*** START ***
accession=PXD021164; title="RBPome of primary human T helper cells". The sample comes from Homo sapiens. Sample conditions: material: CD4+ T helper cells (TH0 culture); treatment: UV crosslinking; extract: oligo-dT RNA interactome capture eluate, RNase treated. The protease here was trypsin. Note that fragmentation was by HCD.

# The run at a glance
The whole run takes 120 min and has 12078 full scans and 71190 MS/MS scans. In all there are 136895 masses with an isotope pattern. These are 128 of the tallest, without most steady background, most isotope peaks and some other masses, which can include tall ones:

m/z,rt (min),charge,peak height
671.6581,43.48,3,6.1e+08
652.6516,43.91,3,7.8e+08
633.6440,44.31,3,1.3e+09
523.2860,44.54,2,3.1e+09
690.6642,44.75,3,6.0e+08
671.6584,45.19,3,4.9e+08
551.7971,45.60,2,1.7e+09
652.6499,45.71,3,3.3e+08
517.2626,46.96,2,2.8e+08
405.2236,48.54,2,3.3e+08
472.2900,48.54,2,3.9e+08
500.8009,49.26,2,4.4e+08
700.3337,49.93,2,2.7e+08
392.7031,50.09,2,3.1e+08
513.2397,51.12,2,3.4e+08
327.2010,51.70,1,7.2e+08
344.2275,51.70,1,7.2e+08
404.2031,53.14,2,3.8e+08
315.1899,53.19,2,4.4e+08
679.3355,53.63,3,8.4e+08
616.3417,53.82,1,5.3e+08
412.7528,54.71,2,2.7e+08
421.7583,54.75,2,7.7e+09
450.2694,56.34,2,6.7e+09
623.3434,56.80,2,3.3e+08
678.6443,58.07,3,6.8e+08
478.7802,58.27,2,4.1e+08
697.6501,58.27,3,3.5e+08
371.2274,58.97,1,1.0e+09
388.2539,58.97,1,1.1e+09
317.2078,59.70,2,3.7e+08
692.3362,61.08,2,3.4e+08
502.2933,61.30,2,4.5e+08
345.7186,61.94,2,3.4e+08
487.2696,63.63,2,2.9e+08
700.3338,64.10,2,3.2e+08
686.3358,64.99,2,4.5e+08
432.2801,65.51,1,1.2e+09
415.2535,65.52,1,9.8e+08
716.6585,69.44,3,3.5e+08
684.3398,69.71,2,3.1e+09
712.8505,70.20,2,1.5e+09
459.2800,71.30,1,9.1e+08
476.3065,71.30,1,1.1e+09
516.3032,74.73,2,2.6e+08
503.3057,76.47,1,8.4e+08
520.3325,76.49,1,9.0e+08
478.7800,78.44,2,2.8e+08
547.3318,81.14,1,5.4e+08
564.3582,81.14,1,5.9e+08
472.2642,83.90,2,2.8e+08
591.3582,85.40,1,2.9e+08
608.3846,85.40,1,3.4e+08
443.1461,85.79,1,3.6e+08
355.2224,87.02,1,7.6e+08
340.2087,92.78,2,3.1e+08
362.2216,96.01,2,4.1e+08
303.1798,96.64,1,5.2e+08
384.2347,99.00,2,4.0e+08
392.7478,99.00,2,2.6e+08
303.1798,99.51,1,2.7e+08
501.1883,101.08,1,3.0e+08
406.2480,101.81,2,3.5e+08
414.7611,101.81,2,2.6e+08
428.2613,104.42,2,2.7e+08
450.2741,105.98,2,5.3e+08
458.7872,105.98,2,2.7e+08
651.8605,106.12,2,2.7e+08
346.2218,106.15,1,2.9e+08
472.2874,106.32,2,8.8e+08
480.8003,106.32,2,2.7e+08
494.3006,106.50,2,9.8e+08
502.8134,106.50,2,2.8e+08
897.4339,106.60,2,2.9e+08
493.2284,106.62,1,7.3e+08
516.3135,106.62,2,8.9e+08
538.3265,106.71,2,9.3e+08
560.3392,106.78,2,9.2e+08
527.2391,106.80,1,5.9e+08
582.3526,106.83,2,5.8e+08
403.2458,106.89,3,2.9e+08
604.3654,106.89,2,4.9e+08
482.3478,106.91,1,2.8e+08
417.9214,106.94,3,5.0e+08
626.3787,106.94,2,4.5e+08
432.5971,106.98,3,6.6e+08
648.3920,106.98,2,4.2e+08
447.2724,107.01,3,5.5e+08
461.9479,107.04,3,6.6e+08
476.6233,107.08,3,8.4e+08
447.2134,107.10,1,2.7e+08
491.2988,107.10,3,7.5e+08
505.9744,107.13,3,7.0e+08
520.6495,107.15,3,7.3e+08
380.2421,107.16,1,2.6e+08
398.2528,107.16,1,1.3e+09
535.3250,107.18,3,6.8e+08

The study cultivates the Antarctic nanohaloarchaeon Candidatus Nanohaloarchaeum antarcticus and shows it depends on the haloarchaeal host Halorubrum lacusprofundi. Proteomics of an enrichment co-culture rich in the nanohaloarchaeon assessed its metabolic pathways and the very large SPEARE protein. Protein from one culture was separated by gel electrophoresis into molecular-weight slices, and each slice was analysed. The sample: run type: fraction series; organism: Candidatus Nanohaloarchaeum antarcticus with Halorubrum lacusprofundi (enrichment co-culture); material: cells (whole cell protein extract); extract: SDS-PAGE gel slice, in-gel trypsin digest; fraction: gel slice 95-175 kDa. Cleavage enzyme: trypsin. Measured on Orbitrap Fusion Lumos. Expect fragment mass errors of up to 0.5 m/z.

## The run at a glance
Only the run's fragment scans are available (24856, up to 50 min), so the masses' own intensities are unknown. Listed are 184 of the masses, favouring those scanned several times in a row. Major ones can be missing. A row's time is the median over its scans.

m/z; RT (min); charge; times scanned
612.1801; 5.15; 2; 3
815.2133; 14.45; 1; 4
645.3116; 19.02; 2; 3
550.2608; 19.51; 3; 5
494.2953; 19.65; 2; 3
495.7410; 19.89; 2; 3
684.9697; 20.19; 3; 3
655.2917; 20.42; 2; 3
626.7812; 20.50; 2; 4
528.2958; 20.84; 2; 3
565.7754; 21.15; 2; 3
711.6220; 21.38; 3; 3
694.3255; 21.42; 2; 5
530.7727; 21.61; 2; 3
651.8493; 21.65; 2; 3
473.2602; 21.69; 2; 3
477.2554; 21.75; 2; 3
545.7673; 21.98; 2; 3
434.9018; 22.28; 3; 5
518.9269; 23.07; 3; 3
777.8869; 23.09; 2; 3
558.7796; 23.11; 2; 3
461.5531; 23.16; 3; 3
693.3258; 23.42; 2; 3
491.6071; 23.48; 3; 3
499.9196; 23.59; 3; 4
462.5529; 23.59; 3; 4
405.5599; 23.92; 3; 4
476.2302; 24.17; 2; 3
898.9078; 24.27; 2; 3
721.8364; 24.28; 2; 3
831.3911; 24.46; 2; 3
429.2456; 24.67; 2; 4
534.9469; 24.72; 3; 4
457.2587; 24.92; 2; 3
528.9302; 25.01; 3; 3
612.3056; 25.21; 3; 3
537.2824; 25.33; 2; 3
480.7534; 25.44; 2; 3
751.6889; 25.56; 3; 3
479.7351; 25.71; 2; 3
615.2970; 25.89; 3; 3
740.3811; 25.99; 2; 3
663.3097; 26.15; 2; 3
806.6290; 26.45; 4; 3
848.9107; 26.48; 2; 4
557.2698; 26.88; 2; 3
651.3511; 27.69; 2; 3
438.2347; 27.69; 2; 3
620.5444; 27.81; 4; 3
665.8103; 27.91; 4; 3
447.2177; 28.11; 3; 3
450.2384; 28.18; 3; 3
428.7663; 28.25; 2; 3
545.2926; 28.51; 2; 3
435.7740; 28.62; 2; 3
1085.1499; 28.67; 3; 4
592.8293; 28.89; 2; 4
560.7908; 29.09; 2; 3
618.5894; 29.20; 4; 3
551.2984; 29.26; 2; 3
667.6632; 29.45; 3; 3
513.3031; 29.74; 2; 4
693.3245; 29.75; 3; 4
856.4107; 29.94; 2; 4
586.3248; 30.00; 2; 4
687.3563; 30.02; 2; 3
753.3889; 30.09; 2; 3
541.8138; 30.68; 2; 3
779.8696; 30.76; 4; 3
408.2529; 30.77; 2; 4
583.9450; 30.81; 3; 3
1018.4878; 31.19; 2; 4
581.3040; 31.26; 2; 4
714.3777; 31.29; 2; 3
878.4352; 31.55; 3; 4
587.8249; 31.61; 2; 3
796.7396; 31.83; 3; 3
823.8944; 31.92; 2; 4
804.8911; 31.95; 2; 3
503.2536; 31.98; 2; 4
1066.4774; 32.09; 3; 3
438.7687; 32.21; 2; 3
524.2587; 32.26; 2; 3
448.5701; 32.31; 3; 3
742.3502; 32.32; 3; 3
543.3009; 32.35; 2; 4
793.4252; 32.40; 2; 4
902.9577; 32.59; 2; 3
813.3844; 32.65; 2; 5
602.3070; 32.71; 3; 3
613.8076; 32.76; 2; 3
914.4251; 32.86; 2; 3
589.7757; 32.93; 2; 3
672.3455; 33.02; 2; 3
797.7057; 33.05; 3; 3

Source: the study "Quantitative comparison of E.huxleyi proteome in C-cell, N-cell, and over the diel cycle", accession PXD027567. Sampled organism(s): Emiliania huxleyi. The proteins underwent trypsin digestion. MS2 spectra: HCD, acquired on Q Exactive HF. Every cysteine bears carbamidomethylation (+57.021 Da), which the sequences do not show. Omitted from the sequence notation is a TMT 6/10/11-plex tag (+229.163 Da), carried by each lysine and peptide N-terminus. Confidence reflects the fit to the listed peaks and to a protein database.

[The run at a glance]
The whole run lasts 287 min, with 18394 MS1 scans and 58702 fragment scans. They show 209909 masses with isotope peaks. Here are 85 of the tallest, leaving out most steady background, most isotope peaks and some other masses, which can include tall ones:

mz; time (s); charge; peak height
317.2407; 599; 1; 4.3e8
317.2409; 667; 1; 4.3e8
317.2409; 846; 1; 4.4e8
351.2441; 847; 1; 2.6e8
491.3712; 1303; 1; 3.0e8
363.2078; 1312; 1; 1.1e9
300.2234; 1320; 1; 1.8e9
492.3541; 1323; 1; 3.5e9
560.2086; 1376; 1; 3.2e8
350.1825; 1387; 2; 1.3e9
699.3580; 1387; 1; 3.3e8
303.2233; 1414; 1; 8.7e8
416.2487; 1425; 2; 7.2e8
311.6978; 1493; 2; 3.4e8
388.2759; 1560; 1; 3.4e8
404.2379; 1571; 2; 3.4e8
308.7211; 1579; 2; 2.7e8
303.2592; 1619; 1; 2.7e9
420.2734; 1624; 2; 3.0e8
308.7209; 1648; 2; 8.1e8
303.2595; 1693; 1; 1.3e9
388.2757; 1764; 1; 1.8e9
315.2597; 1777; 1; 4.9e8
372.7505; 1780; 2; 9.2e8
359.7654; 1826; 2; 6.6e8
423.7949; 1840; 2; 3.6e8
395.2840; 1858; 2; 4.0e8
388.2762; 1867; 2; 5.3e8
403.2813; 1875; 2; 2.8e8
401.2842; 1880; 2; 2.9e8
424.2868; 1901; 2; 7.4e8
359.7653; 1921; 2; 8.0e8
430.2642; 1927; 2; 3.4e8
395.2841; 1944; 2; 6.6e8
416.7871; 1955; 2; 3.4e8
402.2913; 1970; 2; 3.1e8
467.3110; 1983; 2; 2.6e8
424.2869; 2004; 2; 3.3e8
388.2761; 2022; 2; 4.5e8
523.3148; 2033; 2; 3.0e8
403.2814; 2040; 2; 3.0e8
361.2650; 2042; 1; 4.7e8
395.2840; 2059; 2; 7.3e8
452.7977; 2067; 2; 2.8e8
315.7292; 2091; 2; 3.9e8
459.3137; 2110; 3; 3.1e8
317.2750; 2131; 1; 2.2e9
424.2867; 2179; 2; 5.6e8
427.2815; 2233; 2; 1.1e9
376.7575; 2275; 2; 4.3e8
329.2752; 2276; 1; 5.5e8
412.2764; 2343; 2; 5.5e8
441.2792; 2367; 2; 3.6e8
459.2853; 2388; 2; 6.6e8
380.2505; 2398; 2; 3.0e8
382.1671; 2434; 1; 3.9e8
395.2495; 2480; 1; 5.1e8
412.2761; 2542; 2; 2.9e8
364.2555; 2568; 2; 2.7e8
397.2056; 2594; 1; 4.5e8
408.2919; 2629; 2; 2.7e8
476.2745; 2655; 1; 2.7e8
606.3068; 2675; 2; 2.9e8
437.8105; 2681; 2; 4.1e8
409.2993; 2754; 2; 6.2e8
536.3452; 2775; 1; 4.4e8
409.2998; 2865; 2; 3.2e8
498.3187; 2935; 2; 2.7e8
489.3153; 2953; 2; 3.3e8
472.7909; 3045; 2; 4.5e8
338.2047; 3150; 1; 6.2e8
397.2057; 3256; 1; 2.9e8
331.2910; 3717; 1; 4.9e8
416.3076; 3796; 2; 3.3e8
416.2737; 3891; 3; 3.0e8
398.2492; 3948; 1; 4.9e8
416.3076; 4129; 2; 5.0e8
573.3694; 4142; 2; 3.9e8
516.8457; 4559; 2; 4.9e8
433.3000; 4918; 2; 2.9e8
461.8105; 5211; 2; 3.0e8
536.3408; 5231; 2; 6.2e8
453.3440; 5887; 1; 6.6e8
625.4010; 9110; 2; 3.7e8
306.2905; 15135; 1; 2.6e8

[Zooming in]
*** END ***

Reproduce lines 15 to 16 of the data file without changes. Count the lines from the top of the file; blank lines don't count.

472.2900,48.54,2,3.9e+08
500.8009,49.26,2,4.4e+08